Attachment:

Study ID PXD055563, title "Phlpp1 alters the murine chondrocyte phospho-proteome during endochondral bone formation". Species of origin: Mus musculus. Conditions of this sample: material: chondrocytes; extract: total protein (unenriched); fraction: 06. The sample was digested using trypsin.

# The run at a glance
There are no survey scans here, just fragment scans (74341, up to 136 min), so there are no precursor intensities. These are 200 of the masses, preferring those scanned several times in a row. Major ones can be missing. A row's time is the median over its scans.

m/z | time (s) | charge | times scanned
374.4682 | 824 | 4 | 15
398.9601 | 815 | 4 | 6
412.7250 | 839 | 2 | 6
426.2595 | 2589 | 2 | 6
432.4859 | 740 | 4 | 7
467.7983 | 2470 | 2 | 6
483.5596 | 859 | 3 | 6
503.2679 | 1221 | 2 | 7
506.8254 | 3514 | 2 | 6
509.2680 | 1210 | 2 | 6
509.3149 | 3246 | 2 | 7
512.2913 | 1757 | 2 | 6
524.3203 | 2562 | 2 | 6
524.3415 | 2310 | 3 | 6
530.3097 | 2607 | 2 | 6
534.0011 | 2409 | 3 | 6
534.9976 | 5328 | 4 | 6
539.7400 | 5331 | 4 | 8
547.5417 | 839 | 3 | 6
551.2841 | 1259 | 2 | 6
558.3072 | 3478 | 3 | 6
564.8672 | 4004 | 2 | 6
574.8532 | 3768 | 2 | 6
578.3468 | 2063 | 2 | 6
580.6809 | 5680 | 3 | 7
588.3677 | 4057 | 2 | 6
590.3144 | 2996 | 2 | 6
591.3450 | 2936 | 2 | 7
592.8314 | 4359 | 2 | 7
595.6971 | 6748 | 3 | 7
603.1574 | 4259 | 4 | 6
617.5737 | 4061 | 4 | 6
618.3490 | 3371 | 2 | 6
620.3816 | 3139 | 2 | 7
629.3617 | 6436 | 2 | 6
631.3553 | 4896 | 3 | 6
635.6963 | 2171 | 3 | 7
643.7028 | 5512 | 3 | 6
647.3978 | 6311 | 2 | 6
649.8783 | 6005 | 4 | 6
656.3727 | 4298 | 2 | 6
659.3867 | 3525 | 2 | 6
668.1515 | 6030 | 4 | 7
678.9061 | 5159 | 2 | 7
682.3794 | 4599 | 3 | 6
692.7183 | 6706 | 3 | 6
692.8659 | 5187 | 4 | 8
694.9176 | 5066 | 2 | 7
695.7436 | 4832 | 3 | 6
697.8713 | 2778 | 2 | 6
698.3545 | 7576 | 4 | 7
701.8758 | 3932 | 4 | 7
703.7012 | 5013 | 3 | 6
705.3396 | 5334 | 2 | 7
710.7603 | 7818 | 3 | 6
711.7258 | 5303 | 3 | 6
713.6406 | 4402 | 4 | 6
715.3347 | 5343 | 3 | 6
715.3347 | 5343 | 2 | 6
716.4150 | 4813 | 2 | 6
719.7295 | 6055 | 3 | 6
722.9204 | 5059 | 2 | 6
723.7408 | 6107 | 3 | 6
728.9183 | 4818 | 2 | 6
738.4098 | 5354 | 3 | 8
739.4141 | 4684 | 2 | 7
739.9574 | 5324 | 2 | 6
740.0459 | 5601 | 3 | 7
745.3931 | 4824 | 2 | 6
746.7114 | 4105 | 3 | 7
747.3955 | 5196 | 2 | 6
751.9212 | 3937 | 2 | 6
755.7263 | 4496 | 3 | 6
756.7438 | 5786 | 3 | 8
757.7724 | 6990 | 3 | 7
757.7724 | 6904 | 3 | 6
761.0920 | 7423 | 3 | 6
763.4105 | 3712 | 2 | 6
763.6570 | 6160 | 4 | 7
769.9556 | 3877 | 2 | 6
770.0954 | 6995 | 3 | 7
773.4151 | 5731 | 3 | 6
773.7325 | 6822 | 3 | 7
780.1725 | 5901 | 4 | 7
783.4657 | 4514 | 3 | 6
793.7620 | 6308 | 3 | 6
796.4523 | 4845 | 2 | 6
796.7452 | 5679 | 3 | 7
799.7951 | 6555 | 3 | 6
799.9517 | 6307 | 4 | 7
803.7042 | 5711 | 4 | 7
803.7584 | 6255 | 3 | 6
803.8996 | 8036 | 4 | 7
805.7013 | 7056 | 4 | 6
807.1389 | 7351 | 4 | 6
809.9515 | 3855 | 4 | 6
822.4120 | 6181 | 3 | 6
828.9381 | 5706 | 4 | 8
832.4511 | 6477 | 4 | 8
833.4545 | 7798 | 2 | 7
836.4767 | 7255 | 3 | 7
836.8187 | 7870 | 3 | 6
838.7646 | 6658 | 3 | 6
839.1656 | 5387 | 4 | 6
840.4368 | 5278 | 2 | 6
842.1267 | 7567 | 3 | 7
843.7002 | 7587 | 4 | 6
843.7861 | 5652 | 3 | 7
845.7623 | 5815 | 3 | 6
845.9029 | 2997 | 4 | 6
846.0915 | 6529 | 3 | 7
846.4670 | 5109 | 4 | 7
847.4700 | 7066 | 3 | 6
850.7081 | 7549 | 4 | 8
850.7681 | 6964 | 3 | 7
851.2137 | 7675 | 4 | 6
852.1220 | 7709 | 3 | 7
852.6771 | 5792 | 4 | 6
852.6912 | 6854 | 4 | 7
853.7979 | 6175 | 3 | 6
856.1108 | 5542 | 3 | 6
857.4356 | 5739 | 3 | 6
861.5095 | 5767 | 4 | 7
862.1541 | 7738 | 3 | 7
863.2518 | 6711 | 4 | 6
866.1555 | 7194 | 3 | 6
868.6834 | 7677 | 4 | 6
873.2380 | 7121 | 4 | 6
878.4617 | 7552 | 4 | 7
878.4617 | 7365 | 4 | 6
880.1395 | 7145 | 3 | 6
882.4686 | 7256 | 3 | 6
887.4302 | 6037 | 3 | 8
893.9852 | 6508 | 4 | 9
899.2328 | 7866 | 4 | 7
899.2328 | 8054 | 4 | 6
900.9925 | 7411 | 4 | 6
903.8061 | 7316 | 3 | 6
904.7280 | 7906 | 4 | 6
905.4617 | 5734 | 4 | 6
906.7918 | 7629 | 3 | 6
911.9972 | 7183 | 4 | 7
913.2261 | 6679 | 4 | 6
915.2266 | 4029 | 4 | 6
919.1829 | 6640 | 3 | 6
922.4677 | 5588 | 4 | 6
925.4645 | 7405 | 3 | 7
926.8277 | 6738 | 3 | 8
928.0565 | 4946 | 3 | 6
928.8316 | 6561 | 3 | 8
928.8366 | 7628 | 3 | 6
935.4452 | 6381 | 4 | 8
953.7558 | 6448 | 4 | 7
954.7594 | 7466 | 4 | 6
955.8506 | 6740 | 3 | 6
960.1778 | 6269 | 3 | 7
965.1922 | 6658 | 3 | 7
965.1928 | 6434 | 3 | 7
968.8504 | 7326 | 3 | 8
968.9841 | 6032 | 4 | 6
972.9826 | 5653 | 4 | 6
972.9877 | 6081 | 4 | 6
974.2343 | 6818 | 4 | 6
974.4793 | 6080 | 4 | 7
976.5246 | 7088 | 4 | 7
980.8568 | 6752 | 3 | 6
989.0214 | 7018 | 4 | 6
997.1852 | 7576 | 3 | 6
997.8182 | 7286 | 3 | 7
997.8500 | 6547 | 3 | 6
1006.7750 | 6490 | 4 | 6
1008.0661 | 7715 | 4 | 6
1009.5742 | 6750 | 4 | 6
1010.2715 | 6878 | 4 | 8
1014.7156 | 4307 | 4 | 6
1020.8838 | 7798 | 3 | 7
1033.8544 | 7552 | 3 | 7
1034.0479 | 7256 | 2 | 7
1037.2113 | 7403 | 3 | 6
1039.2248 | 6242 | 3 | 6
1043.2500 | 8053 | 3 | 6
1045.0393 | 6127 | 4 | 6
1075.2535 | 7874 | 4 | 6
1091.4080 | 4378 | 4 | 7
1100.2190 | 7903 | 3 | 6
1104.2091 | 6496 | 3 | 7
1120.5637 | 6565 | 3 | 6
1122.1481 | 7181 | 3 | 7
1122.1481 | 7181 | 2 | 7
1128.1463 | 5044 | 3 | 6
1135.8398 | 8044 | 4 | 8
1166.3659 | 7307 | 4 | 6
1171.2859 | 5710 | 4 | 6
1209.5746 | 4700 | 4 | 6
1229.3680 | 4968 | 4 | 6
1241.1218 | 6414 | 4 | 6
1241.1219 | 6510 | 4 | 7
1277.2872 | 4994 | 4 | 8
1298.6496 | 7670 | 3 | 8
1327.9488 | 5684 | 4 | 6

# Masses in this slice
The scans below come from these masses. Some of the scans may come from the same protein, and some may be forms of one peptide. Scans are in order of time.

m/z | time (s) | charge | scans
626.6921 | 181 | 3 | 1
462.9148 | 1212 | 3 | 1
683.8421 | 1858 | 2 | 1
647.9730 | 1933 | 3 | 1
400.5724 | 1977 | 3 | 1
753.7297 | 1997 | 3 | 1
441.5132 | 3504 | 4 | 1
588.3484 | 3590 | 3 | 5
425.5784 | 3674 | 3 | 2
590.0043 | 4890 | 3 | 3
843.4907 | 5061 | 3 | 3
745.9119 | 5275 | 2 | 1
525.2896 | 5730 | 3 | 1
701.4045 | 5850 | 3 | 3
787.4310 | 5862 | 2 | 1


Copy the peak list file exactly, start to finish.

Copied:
Study ID PXD055563, title "Phlpp1 alters the murine chondrocyte phospho-proteome during endochondral bone formation". Species of origin: Mus musculus. Conditions of this sample: material: chondrocytes; extract: total protein (unenriched); fraction: 06. The sample was digested using trypsin.

# The run at a glance
There are no survey scans here, just fragment scans (74341, up to 136 min), so there are no precursor intensities. These are 200 of the masses, preferring those scanned several times in a row. Major ones can be missing. A row's time is the median over its scans.

m/z | time (s) | charge | times scanned
374.4682 | 824 | 4 | 15
398.9601 | 815 | 4 | 6
412.7250 | 839 | 2 | 6
426.2595 | 2589 | 2 | 6
432.4859 | 740 | 4 | 7
467.7983 | 2470 | 2 | 6
483.5596 | 859 | 3 | 6
503.2679 | 1221 | 2 | 7
506.8254 | 3514 | 2 | 6
509.2680 | 1210 | 2 | 6
509.3149 | 3246 | 2 | 7
512.2913 | 1757 | 2 | 6
524.3203 | 2562 | 2 | 6
524.3415 | 2310 | 3 | 6
530.3097 | 2607 | 2 | 6
534.0011 | 2409 | 3 | 6
534.9976 | 5328 | 4 | 6
539.7400 | 5331 | 4 | 8
547.5417 | 839 | 3 | 6
551.2841 | 1259 | 2 | 6
558.3072 | 3478 | 3 | 6
564.8672 | 4004 | 2 | 6
574.8532 | 3768 | 2 | 6
578.3468 | 2063 | 2 | 6
580.6809 | 5680 | 3 | 7
588.3677 | 4057 | 2 | 6
590.3144 | 2996 | 2 | 6
591.3450 | 2936 | 2 | 7
592.8314 | 4359 | 2 | 7
595.6971 | 6748 | 3 | 7
603.1574 | 4259 | 4 | 6
617.5737 | 4061 | 4 | 6
618.3490 | 3371 | 2 | 6
620.3816 | 3139 | 2 | 7
629.3617 | 6436 | 2 | 6
631.3553 | 4896 | 3 | 6
635.6963 | 2171 | 3 | 7
643.7028 | 5512 | 3 | 6
647.3978 | 6311 | 2 | 6
649.8783 | 6005 | 4 | 6
656.3727 | 4298 | 2 | 6
659.3867 | 3525 | 2 | 6
668.1515 | 6030 | 4 | 7
678.9061 | 5159 | 2 | 7
682.3794 | 4599 | 3 | 6
692.7183 | 6706 | 3 | 6
692.8659 | 5187 | 4 | 8
694.9176 | 5066 | 2 | 7
695.7436 | 4832 | 3 | 6
697.8713 | 2778 | 2 | 6
698.3545 | 7576 | 4 | 7
701.8758 | 3932 | 4 | 7
703.7012 | 5013 | 3 | 6
705.3396 | 5334 | 2 | 7
710.7603 | 7818 | 3 | 6
711.7258 | 5303 | 3 | 6
713.6406 | 4402 | 4 | 6
715.3347 | 5343 | 3 | 6
715.3347 | 5343 | 2 | 6
716.4150 | 4813 | 2 | 6
719.7295 | 6055 | 3 | 6
722.9204 | 5059 | 2 | 6
723.7408 | 6107 | 3 | 6
728.9183 | 4818 | 2 | 6
738.4098 | 5354 | 3 | 8
739.4141 | 4684 | 2 | 7
739.9574 | 5324 | 2 | 6
740.0459 | 5601 | 3 | 7
745.3931 | 4824 | 2 | 6
746.7114 | 4105 | 3 | 7
747.3955 | 5196 | 2 | 6
751.9212 | 3937 | 2 | 6
755.7263 | 4496 | 3 | 6
756.7438 | 5786 | 3 | 8
757.7724 | 6990 | 3 | 7
757.7724 | 6904 | 3 | 6
761.0920 | 7423 | 3 | 6
763.4105 | 3712 | 2 | 6
763.6570 | 6160 | 4 | 7
769.9556 | 3877 | 2 | 6
770.0954 | 6995 | 3 | 7
773.4151 | 5731 | 3 | 6
773.7325 | 6822 | 3 | 7
780.1725 | 5901 | 4 | 7
783.4657 | 4514 | 3 | 6
793.7620 | 6308 | 3 | 6
796.4523 | 4845 | 2 | 6
796.7452 | 5679 | 3 | 7
799.7951 | 6555 | 3 | 6
799.9517 | 6307 | 4 | 7
803.7042 | 5711 | 4 | 7
803.7584 | 6255 | 3 | 6
803.8996 | 8036 | 4 | 7
805.7013 | 7056 | 4 | 6
807.1389 | 7351 | 4 | 6
809.9515 | 3855 | 4 | 6
822.4120 | 6181 | 3 | 6
828.9381 | 5706 | 4 | 8
832.4511 | 6477 | 4 | 8
833.4545 | 7798 | 2 | 7
836.4767 | 7255 | 3 | 7
836.8187 | 7870 | 3 | 6
838.7646 | 6658 | 3 | 6
839.1656 | 5387 | 4 | 6
840.4368 | 5278 | 2 | 6
842.1267 | 7567 | 3 | 7
843.7002 | 7587 | 4 | 6
843.7861 | 5652 | 3 | 7
845.7623 | 5815 | 3 | 6
845.9029 | 2997 | 4 | 6
846.0915 | 6529 | 3 | 7
846.4670 | 5109 | 4 | 7
847.4700 | 7066 | 3 | 6
850.7081 | 7549 | 4 | 8
850.7681 | 6964 | 3 | 7
851.2137 | 7675 | 4 | 6
852.1220 | 7709 | 3 | 7
852.6771 | 5792 | 4 | 6
852.6912 | 6854 | 4 | 7
853.7979 | 6175 | 3 | 6
856.1108 | 5542 | 3 | 6
857.4356 | 5739 | 3 | 6
861.5095 | 5767 | 4 | 7
862.1541 | 7738 | 3 | 7
863.2518 | 6711 | 4 | 6
866.1555 | 7194 | 3 | 6
868.6834 | 7677 | 4 | 6
873.2380 | 7121 | 4 | 6
878.4617 | 7552 | 4 | 7
878.4617 | 7365 | 4 | 6
880.1395 | 7145 | 3 | 6
882.4686 | 7256 | 3 | 6
887.4302 | 6037 | 3 | 8
893.9852 | 6508 | 4 | 9
899.2328 | 7866 | 4 | 7
899.2328 | 8054 | 4 | 6
900.9925 | 7411 | 4 | 6
903.8061 | 7316 | 3 | 6
904.7280 | 7906 | 4 | 6
905.4617 | 5734 | 4 | 6
906.7918 | 7629 | 3 | 6
911.9972 | 7183 | 4 | 7
913.2261 | 6679 | 4 | 6
915.2266 | 4029 | 4 | 6
919.1829 | 6640 | 3 | 6
922.4677 | 5588 | 4 | 6
925.4645 | 7405 | 3 | 7
926.8277 | 6738 | 3 | 8
928.0565 | 4946 | 3 | 6
928.8316 | 6561 | 3 | 8
928.8366 | 7628 | 3 | 6
935.4452 | 6381 | 4 | 8
953.7558 | 6448 | 4 | 7
954.7594 | 7466 | 4 | 6
955.8506 | 6740 | 3 | 6
960.1778 | 6269 | 3 | 7
965.1922 | 6658 | 3 | 7
965.1928 | 6434 | 3 | 7
968.8504 | 7326 | 3 | 8
968.9841 | 6032 | 4 | 6
972.9826 | 5653 | 4 | 6
972.9877 | 6081 | 4 | 6
974.2343 | 6818 | 4 | 6
974.4793 | 6080 | 4 | 7
976.5246 | 7088 | 4 | 7
980.8568 | 6752 | 3 | 6
989.0214 | 7018 | 4 | 6
997.1852 | 7576 | 3 | 6
997.8182 | 7286 | 3 | 7
997.8500 | 6547 | 3 | 6
1006.7750 | 6490 | 4 | 6
1008.0661 | 7715 | 4 | 6
1009.5742 | 6750 | 4 | 6
1010.2715 | 6878 | 4 | 8
1014.7156 | 4307 | 4 | 6
1020.8838 | 7798 | 3 | 7
1033.8544 | 7552 | 3 | 7
1034.0479 | 7256 | 2 | 7
1037.2113 | 7403 | 3 | 6
1039.2248 | 6242 | 3 | 6
1043.2500 | 8053 | 3 | 6
1045.0393 | 6127 | 4 | 6
1075.2535 | 7874 | 4 | 6
1091.4080 | 4378 | 4 | 7
1100.2190 | 7903 | 3 | 6
1104.2091 | 6496 | 3 | 7
1120.5637 | 6565 | 3 | 6
1122.1481 | 7181 | 3 | 7
1122.1481 | 7181 | 2 | 7
1128.1463 | 5044 | 3 | 6
1135.8398 | 8044 | 4 | 8
1166.3659 | 7307 | 4 | 6
1171.2859 | 5710 | 4 | 6
1209.5746 | 4700 | 4 | 6
1229.3680 | 4968 | 4 | 6
1241.1218 | 6414 | 4 | 6
1241.1219 | 6510 | 4 | 7
1277.2872 | 4994 | 4 | 8
1298.6496 | 7670 | 3 | 8
1327.9488 | 5684 | 4 | 6

# Masses in this slice
The scans below come from these masses. Some of the scans may come from the same protein, and some may be forms of one peptide. Scans are in order of time.

m/z | time (s) | charge | scans
626.6921 | 181 | 3 | 1
462.9148 | 1212 | 3 | 1
683.8421 | 1858 | 2 | 1
647.9730 | 1933 | 3 | 1
400.5724 | 1977 | 3 | 1
753.7297 | 1997 | 3 | 1
441.5132 | 3504 | 4 | 1
588.3484 | 3590 | 3 | 5
425.5784 | 3674 | 3 | 2
590.0043 | 4890 | 3 | 3
843.4907 | 5061 | 3 | 3
745.9119 | 5275 | 2 | 1
525.2896 | 5730 | 3 | 1
701.4045 | 5850 | 3 | 3
787.4310 | 5862 | 2 | 1